With Facebook continuing to take a public beating following revelations about its questionable data-protection practices, Apple CEO Tim Cook on Wednesday piled on the social media giant by insisting that his company has made a conscious decision not to treat customers as if they are a product.
The full interview with Cook, conducted by Kara Swisher and Chris Hayes following Apple's education event in Chicago this week, is set to air Friday on MSNBC. "We've elected not to do that", he said. "We've never believed that these detailed profiles of people, that have incredibly deep personal information that is patched together from several sources, should exist", Cook said, adding that these profiles "can be abused against our democracy". According to The Verge, Cook said that Apple sees privacy as a "human right" and a "civil liberty".
"I think it's an invasion of privacy. I wouldn't be in this situation", he said.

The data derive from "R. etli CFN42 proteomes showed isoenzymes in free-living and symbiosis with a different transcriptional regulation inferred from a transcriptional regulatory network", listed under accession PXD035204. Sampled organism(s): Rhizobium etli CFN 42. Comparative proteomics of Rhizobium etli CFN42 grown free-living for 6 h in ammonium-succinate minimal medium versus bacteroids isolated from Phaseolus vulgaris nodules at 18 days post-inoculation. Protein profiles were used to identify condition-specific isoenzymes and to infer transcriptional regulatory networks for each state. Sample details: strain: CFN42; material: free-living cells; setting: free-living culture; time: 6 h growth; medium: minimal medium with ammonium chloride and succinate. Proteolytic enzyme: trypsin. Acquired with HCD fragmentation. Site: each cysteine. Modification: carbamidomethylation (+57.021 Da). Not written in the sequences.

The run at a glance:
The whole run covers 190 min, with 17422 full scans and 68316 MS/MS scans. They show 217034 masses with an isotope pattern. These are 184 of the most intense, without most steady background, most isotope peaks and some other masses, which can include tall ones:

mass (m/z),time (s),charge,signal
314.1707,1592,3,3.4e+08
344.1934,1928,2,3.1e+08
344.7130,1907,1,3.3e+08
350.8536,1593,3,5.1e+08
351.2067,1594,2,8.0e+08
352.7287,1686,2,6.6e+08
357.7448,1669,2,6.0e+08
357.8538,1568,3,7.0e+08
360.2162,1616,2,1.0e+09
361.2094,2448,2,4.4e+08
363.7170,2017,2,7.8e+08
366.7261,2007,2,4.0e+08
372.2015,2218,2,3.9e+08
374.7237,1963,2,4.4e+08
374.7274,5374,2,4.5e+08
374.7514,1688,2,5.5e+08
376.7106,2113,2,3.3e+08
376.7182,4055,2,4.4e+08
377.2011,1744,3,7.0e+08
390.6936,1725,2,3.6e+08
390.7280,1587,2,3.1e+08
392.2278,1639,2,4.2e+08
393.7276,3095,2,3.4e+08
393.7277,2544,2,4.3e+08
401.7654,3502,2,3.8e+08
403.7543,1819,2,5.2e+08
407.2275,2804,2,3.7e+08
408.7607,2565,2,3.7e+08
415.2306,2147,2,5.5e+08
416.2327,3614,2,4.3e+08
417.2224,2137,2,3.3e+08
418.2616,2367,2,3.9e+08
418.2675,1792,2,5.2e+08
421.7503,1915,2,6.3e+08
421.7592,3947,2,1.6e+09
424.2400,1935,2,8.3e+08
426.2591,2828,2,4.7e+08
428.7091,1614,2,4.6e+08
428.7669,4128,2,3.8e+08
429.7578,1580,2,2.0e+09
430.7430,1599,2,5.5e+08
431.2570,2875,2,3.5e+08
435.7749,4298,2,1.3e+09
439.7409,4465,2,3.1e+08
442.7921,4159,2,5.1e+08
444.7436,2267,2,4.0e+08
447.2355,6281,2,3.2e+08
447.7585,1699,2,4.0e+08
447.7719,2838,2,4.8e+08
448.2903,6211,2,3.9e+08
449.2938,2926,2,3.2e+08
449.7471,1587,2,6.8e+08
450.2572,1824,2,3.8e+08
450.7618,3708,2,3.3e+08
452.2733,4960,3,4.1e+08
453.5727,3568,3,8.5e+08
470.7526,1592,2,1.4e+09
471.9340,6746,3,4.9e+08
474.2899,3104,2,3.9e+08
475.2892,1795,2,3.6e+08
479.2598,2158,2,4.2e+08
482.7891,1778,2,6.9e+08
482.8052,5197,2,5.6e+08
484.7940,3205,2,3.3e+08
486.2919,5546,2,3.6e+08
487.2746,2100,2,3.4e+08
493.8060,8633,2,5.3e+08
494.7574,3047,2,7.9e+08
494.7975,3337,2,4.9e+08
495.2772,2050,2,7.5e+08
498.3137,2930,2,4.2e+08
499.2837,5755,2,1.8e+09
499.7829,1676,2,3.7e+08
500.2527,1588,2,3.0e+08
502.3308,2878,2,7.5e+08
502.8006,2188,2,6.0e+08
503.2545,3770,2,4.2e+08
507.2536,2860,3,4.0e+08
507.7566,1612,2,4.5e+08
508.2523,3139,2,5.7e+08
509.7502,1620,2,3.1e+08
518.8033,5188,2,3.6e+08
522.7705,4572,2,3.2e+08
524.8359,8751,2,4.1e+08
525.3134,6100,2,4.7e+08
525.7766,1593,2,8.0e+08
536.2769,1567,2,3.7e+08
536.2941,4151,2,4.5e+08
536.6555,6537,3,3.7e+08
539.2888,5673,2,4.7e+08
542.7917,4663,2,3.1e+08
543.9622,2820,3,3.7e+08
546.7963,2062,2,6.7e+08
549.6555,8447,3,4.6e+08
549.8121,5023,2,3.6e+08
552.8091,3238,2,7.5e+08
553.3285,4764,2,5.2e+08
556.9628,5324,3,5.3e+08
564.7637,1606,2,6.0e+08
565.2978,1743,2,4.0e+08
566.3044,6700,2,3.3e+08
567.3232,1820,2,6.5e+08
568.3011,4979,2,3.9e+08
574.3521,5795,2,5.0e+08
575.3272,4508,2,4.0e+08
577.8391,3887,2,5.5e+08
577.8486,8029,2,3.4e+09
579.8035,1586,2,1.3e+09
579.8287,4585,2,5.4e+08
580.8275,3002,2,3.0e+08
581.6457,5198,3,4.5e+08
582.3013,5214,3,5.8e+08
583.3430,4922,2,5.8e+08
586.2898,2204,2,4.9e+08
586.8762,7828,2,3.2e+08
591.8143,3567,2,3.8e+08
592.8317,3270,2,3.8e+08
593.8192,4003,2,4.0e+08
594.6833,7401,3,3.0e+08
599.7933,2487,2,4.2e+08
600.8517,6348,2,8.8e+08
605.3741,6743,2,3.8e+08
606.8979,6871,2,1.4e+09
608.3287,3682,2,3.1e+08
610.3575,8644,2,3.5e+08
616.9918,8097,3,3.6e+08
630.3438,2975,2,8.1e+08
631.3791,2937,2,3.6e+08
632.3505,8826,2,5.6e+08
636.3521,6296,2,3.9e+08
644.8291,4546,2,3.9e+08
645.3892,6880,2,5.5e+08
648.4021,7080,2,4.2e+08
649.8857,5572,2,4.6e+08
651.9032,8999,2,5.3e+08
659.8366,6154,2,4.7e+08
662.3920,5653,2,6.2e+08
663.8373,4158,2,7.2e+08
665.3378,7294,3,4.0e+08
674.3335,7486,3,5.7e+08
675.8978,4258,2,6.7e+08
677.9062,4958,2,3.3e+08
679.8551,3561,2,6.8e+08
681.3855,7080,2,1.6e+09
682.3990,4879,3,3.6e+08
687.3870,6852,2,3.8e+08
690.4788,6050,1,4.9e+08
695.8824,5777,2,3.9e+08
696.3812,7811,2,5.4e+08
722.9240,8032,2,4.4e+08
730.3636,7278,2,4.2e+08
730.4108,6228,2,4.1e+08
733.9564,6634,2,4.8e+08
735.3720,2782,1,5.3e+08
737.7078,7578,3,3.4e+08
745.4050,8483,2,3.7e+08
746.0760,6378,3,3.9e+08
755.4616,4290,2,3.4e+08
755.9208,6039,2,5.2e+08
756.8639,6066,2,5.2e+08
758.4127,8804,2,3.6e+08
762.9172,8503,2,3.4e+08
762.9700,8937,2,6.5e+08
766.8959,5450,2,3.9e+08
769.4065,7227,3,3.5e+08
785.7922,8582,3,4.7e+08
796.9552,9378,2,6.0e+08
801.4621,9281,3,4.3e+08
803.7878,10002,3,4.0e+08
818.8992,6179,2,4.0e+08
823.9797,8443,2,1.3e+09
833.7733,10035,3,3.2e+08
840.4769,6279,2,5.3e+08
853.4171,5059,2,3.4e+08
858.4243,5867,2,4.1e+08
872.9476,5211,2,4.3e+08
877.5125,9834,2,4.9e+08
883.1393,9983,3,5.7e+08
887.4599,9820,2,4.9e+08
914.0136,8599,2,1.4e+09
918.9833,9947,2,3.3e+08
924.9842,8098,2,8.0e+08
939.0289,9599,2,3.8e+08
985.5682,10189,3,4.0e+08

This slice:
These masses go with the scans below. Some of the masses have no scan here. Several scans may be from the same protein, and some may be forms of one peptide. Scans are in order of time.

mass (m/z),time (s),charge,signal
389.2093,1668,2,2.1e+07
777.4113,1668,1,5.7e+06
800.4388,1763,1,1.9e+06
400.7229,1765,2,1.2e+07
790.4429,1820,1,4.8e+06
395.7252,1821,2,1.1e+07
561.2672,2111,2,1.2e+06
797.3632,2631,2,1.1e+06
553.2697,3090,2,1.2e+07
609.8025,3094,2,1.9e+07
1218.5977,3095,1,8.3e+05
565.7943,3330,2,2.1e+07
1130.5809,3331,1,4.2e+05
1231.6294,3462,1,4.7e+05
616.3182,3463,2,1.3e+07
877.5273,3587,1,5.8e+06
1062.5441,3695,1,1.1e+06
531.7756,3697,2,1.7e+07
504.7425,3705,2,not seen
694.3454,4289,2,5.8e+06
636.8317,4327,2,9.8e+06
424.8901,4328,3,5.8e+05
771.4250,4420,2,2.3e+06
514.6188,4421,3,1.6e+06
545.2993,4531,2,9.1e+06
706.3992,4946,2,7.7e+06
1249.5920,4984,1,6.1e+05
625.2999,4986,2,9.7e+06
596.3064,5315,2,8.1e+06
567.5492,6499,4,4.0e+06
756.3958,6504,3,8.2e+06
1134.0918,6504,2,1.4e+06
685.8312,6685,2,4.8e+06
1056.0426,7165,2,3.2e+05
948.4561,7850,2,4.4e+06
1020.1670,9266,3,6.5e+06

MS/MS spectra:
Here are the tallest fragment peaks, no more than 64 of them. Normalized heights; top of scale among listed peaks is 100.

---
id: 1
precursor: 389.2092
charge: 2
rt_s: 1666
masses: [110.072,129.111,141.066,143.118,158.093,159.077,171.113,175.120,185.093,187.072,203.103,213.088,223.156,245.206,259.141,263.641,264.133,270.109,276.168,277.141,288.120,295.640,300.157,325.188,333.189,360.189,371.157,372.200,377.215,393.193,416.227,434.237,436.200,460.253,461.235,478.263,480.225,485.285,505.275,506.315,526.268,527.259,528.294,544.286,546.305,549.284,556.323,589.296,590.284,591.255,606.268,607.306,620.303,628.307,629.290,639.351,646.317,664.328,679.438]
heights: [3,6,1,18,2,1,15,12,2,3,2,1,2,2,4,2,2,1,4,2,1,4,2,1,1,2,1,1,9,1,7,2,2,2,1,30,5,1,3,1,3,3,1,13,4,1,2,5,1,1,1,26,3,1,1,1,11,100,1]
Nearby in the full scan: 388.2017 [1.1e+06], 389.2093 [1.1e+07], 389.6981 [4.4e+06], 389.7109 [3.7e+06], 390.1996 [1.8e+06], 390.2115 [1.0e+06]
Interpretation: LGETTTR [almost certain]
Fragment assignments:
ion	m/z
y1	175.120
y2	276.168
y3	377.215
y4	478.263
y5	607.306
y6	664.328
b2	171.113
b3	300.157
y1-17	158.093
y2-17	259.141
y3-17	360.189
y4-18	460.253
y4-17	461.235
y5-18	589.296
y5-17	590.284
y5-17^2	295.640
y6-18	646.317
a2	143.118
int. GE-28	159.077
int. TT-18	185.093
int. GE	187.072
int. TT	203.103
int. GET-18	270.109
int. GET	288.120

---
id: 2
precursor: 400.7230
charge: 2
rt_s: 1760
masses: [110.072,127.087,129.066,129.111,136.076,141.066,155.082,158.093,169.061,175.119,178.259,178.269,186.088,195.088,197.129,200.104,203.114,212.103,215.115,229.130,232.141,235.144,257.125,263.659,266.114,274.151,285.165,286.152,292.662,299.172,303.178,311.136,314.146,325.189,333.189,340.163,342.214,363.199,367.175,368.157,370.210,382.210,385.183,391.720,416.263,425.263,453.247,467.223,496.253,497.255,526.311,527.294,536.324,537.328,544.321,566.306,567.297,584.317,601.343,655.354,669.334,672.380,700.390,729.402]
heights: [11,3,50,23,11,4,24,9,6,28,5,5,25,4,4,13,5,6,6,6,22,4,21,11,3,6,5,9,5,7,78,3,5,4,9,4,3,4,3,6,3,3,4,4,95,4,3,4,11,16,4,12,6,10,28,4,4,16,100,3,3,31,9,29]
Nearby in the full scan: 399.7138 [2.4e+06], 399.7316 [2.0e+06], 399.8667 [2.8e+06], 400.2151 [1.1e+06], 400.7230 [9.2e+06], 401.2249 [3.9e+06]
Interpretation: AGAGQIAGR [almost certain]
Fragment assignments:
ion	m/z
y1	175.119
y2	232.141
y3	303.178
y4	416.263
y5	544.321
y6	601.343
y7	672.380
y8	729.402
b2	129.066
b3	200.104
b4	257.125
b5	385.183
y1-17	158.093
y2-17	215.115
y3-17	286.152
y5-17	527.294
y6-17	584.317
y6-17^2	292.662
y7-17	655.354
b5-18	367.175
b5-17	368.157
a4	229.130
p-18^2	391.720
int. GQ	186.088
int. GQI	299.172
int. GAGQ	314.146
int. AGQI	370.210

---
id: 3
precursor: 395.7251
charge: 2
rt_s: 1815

Fast Company noted that while Cook has been vocal about Apple's refusal to engage in the data monetisation economy, Facebook is the most widely used app on the iPhone and reached an 80pc penetration among app users.More news: Patriots Met with Manziel on Tuesday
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Apple chief executive Tim Cook has hit back at critics who claim that the company is abandoning American workers in favor of foreign manufacturing operations. Though the social network's policies have changed in the time since, Cambridge Analytica was able to collect information on 50 million profiles, though only 270,000 people opted into the company's service. He compared the App Store to "the corner store". "I think the question is more, 'What is the right regulation?' rather than 'Yes or no, should we be regulated?'" "If that happened or if we raised the bar some ... we would have to look at it".
"I wouldn't be in the situation", he responded.
During a joint interview with MSNBC and Recode, Cook addressed a range of topics, including his thoughts on Amazon's search for a city to host its second headquarters.